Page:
November 2000 was when my mom died, and Java became a huge source of support. Java and I had a lot of bonding moments in that apartment on Jamieson, but when the time was right, we opened our hearts to one John Mooney. John likes to remember a night when Java knocked over a cup of water on me in the middle of the night, and I like to remind John when he thought Java was attacking him in the middle of the night, and it turns out it was just a shoe. =) At this apartment, we also welcomed Tabasco.
Our two years in Soulard seem like a blip on the time line, all that truely sticks out is the addition of the kittens, Tony Danza, Chester, and the other one we gave away.
We've been here the longest. This was the place that Java lived the longest. We spent everynight curled up in the red chair watching tv. I couldn't sit down without Java jumping up onto my lap, at the computer, on the sofa, sometimes even at dinner. We loved to take naps together on the sofa, loved to climb high on my chest like he liked the smell of my breath. He was very regal. He was everywhere I was. He was my constant. And the way he was with the girls was just unbelievable, but I guess it was believable because it was Java. So exceptional. He let them climb all over him, pull his tail, his fur, his ears. There were many evening with both girls and Java on my lap. He loved the attention, and I loved that he loved them.
Last October, I changed the food, and although I can't prove it, I blame Tabasco and Java's death on that food, or the change in food. Tabasco put on weight, and Java lost. I switched back to the regular food around Thanksgiving, but by then it was too late. I took Java to the vet on December 23rd, first time he had been to the vet, first time he needed to go to the vet, in 8 years. After a few visits and check ups, the vet decided he had a fast growing tumor, and was old too to operate. On Dec 24th, 2011, Tabasco died. I have a hard time believing that having two cats be so sick so close to each other is coincidental. Maybe I just want something to blame, some reason, but for me that reason is that food. When the vet gave us that bad diagnosis, I never thought Java would make it until Valentine's Day, but he did. We cherished those last few weeks with him, but he wasn't the same cat. He was weak, and didn't really know what was going on around him. On Saturday, Feb 19th, after not eating for at least a week, he took a turn for the worse. I watched him all day, making sure he was breathing. I took a good nap with him on the couch, and he died around 11:30 p.m. at night, right after I moved him to the bed to sleep with us. I held his paw.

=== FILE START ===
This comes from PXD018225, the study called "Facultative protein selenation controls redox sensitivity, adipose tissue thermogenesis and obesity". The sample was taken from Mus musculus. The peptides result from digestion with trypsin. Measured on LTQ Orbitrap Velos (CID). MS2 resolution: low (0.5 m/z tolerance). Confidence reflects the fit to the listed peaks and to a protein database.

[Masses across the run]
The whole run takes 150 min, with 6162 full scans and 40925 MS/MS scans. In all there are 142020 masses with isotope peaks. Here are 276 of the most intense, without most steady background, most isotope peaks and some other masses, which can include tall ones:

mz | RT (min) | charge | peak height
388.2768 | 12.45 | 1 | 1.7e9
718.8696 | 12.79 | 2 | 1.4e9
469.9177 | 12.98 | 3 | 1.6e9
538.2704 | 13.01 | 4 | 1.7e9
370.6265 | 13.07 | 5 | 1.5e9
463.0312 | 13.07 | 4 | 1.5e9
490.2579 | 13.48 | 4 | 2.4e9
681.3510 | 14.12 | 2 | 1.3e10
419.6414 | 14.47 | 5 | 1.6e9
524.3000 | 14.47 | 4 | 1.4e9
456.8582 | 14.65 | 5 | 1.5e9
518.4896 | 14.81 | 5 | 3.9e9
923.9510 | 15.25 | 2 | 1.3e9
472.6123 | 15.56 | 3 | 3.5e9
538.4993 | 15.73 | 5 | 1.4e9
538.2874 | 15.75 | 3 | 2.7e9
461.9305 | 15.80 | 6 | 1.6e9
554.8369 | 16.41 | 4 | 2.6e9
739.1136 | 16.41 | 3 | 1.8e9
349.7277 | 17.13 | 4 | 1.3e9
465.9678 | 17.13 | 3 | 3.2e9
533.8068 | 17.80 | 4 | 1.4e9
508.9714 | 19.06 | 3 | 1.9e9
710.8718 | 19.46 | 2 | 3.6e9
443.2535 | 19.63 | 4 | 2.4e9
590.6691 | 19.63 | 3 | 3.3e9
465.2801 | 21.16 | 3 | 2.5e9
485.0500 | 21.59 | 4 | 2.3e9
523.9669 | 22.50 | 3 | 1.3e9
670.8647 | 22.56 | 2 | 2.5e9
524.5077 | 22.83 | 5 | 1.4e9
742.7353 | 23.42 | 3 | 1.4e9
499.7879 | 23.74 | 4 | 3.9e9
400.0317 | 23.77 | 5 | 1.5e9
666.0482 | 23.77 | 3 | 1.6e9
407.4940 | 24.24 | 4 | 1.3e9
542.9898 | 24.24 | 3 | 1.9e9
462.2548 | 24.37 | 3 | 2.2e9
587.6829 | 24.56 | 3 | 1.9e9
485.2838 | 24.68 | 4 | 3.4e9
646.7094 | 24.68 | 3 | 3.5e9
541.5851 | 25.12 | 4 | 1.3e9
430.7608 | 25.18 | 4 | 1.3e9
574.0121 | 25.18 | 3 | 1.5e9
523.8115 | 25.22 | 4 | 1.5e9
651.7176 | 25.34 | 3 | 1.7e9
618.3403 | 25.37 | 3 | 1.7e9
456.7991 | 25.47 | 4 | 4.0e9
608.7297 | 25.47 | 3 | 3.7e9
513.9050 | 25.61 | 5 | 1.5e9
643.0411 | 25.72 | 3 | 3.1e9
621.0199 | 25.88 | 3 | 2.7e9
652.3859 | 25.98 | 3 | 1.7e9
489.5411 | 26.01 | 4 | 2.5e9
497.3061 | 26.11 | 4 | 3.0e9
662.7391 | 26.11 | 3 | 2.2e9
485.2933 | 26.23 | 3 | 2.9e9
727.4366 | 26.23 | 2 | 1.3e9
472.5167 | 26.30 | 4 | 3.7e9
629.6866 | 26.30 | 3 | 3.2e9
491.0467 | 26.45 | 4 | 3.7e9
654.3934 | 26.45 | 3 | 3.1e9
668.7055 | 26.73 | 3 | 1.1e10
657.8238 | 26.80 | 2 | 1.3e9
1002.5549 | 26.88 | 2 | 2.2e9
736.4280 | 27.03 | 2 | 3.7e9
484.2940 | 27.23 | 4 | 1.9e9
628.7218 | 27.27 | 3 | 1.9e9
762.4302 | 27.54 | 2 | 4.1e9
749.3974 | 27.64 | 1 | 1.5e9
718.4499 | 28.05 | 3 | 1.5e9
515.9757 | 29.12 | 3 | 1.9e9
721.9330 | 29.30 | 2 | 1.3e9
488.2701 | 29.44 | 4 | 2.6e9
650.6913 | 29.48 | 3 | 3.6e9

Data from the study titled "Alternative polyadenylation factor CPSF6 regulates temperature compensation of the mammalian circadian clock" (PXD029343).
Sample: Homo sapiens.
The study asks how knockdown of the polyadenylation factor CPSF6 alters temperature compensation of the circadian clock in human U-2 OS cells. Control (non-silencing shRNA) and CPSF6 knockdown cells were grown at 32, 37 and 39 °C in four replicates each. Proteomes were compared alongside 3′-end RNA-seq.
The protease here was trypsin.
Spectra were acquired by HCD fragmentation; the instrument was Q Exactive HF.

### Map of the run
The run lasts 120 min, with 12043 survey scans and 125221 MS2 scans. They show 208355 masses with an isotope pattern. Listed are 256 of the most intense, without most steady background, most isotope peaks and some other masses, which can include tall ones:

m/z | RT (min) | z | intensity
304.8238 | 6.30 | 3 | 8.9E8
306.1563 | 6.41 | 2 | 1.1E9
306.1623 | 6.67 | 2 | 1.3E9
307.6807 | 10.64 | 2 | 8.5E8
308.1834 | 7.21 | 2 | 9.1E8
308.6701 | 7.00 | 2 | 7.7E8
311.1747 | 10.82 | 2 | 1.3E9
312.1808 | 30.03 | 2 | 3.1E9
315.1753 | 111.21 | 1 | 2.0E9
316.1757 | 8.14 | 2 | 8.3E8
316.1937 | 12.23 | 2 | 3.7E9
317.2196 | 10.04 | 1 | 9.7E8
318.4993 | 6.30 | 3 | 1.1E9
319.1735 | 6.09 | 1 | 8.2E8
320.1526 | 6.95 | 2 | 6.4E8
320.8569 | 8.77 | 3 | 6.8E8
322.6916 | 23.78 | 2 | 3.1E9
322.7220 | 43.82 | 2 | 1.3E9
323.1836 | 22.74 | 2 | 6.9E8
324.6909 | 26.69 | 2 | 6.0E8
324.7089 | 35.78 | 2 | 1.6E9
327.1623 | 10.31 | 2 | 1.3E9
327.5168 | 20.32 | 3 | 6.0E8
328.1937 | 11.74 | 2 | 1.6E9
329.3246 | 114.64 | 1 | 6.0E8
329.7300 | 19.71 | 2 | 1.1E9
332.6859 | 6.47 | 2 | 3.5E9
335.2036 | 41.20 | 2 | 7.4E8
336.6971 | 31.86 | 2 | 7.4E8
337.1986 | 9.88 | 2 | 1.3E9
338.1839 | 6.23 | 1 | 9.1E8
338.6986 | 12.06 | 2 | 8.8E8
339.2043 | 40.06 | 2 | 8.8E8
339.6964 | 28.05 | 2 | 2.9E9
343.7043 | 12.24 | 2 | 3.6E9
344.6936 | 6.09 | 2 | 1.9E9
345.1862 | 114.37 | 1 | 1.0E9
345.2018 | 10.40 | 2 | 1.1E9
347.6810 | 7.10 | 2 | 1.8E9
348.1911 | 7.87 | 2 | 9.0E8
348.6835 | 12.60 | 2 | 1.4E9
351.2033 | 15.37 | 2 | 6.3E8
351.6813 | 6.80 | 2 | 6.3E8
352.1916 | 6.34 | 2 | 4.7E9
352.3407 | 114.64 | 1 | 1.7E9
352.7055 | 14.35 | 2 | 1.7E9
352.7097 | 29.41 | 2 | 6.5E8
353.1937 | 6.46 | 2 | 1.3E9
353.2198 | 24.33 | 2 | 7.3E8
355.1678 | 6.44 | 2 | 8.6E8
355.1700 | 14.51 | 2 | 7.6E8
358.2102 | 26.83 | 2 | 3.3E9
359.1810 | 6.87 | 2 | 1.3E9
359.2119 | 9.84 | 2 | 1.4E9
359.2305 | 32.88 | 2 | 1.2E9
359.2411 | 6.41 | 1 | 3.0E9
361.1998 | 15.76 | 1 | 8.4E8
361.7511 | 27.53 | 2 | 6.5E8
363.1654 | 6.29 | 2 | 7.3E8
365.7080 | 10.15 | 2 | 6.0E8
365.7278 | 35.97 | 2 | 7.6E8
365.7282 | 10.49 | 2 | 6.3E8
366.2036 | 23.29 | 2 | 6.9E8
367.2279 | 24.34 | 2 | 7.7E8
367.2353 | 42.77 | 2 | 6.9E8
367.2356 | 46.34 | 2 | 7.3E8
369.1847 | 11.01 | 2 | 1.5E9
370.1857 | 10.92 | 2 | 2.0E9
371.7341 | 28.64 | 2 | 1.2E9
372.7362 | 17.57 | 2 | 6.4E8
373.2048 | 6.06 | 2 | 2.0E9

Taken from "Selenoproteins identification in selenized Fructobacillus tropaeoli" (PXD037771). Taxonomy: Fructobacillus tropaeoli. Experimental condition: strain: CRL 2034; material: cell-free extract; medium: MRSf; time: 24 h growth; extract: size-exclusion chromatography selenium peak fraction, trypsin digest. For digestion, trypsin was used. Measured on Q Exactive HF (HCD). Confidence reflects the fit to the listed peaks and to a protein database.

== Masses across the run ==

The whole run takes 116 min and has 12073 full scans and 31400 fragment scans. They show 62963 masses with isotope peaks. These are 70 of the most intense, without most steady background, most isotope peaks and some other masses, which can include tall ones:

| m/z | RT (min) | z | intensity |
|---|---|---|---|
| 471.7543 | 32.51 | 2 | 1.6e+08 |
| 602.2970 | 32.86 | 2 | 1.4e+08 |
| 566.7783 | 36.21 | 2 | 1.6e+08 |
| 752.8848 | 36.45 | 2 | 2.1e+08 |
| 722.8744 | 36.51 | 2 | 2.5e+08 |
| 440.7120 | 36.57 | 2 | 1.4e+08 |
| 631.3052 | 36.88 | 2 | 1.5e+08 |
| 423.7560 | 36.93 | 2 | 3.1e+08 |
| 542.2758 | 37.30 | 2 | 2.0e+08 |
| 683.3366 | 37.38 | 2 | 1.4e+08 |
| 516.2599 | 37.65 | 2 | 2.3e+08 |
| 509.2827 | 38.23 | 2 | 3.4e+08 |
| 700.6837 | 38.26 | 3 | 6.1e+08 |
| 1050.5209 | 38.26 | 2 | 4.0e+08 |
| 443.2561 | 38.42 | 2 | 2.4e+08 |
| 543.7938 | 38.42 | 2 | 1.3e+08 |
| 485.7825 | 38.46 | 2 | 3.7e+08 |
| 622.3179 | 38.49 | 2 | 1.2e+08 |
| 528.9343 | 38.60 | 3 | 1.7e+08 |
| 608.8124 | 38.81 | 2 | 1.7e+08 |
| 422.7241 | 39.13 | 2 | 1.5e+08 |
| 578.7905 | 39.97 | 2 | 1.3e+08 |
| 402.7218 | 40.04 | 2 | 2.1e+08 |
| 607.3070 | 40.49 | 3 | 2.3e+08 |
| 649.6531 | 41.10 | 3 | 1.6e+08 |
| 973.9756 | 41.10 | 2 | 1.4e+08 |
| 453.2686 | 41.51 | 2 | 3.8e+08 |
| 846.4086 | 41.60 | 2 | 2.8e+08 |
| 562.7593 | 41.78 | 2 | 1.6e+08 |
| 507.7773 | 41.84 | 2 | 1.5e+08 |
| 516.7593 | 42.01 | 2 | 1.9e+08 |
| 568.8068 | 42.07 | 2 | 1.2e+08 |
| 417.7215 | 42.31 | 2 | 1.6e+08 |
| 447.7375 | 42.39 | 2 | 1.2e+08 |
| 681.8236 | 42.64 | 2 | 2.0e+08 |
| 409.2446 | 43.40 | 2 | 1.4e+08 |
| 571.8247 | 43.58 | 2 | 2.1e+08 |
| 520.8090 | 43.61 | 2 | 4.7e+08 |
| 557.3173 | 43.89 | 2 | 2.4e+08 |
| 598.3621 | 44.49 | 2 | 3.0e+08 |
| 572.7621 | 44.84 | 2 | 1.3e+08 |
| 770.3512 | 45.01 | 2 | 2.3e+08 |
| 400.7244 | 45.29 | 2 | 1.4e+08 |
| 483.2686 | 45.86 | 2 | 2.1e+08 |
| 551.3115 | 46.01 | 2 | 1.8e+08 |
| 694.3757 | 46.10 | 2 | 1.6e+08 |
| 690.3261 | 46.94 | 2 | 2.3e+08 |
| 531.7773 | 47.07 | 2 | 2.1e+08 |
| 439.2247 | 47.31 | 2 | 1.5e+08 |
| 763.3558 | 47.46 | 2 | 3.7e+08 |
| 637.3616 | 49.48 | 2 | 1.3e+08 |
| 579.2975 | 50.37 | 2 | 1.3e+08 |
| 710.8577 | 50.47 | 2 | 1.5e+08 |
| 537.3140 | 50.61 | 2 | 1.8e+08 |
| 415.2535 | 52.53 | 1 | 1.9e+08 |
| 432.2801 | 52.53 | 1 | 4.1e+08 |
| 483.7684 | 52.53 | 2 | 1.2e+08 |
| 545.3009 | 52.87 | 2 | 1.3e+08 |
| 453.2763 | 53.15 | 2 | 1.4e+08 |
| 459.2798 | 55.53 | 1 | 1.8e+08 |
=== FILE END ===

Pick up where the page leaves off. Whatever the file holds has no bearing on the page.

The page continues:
We buried him at the farm on Sunday. And now here I am, missing him. Except for those few months he lived at the farm, we have been together everyday for almost 14 years. That's 37% of my life. I miss him. He really was one of a kind. Not that many cats are that social, that well behaved, that patient with babies, that low maintenance. He used to seek me out, he used to find me and sit on me. I really think he loved me as much as I loved him. And now I'm left with Tony Danza and Chester, who only meow of rub up on me when they are hungry, who hide when guests come over, heck Chester hides when the girls are here, which is like all the time. They are very independant, they don't make me feel loved. They make me feel used. I know I should feel closer to them now, or appreciate them now, but I don't. I'm mad that Java is gone, and they are still here. I know that sounds horrible, and I feel bad for not being more attached, but it's the truth. Who's going to sleep with me and protect me when John is out of town? Who's going to lay on my clothes and hang out while I take a bath? Who's going to snuggle with me on my weekend afternoon naps? I am feeling a void.
And if you didn't get enough of Java pictures up above here's a movie or two. This first one
was taken in November 2009, and shows just how good natured Java was. This second one
shows just how Java was there for it all, always politely wanting to be included, never intrusive.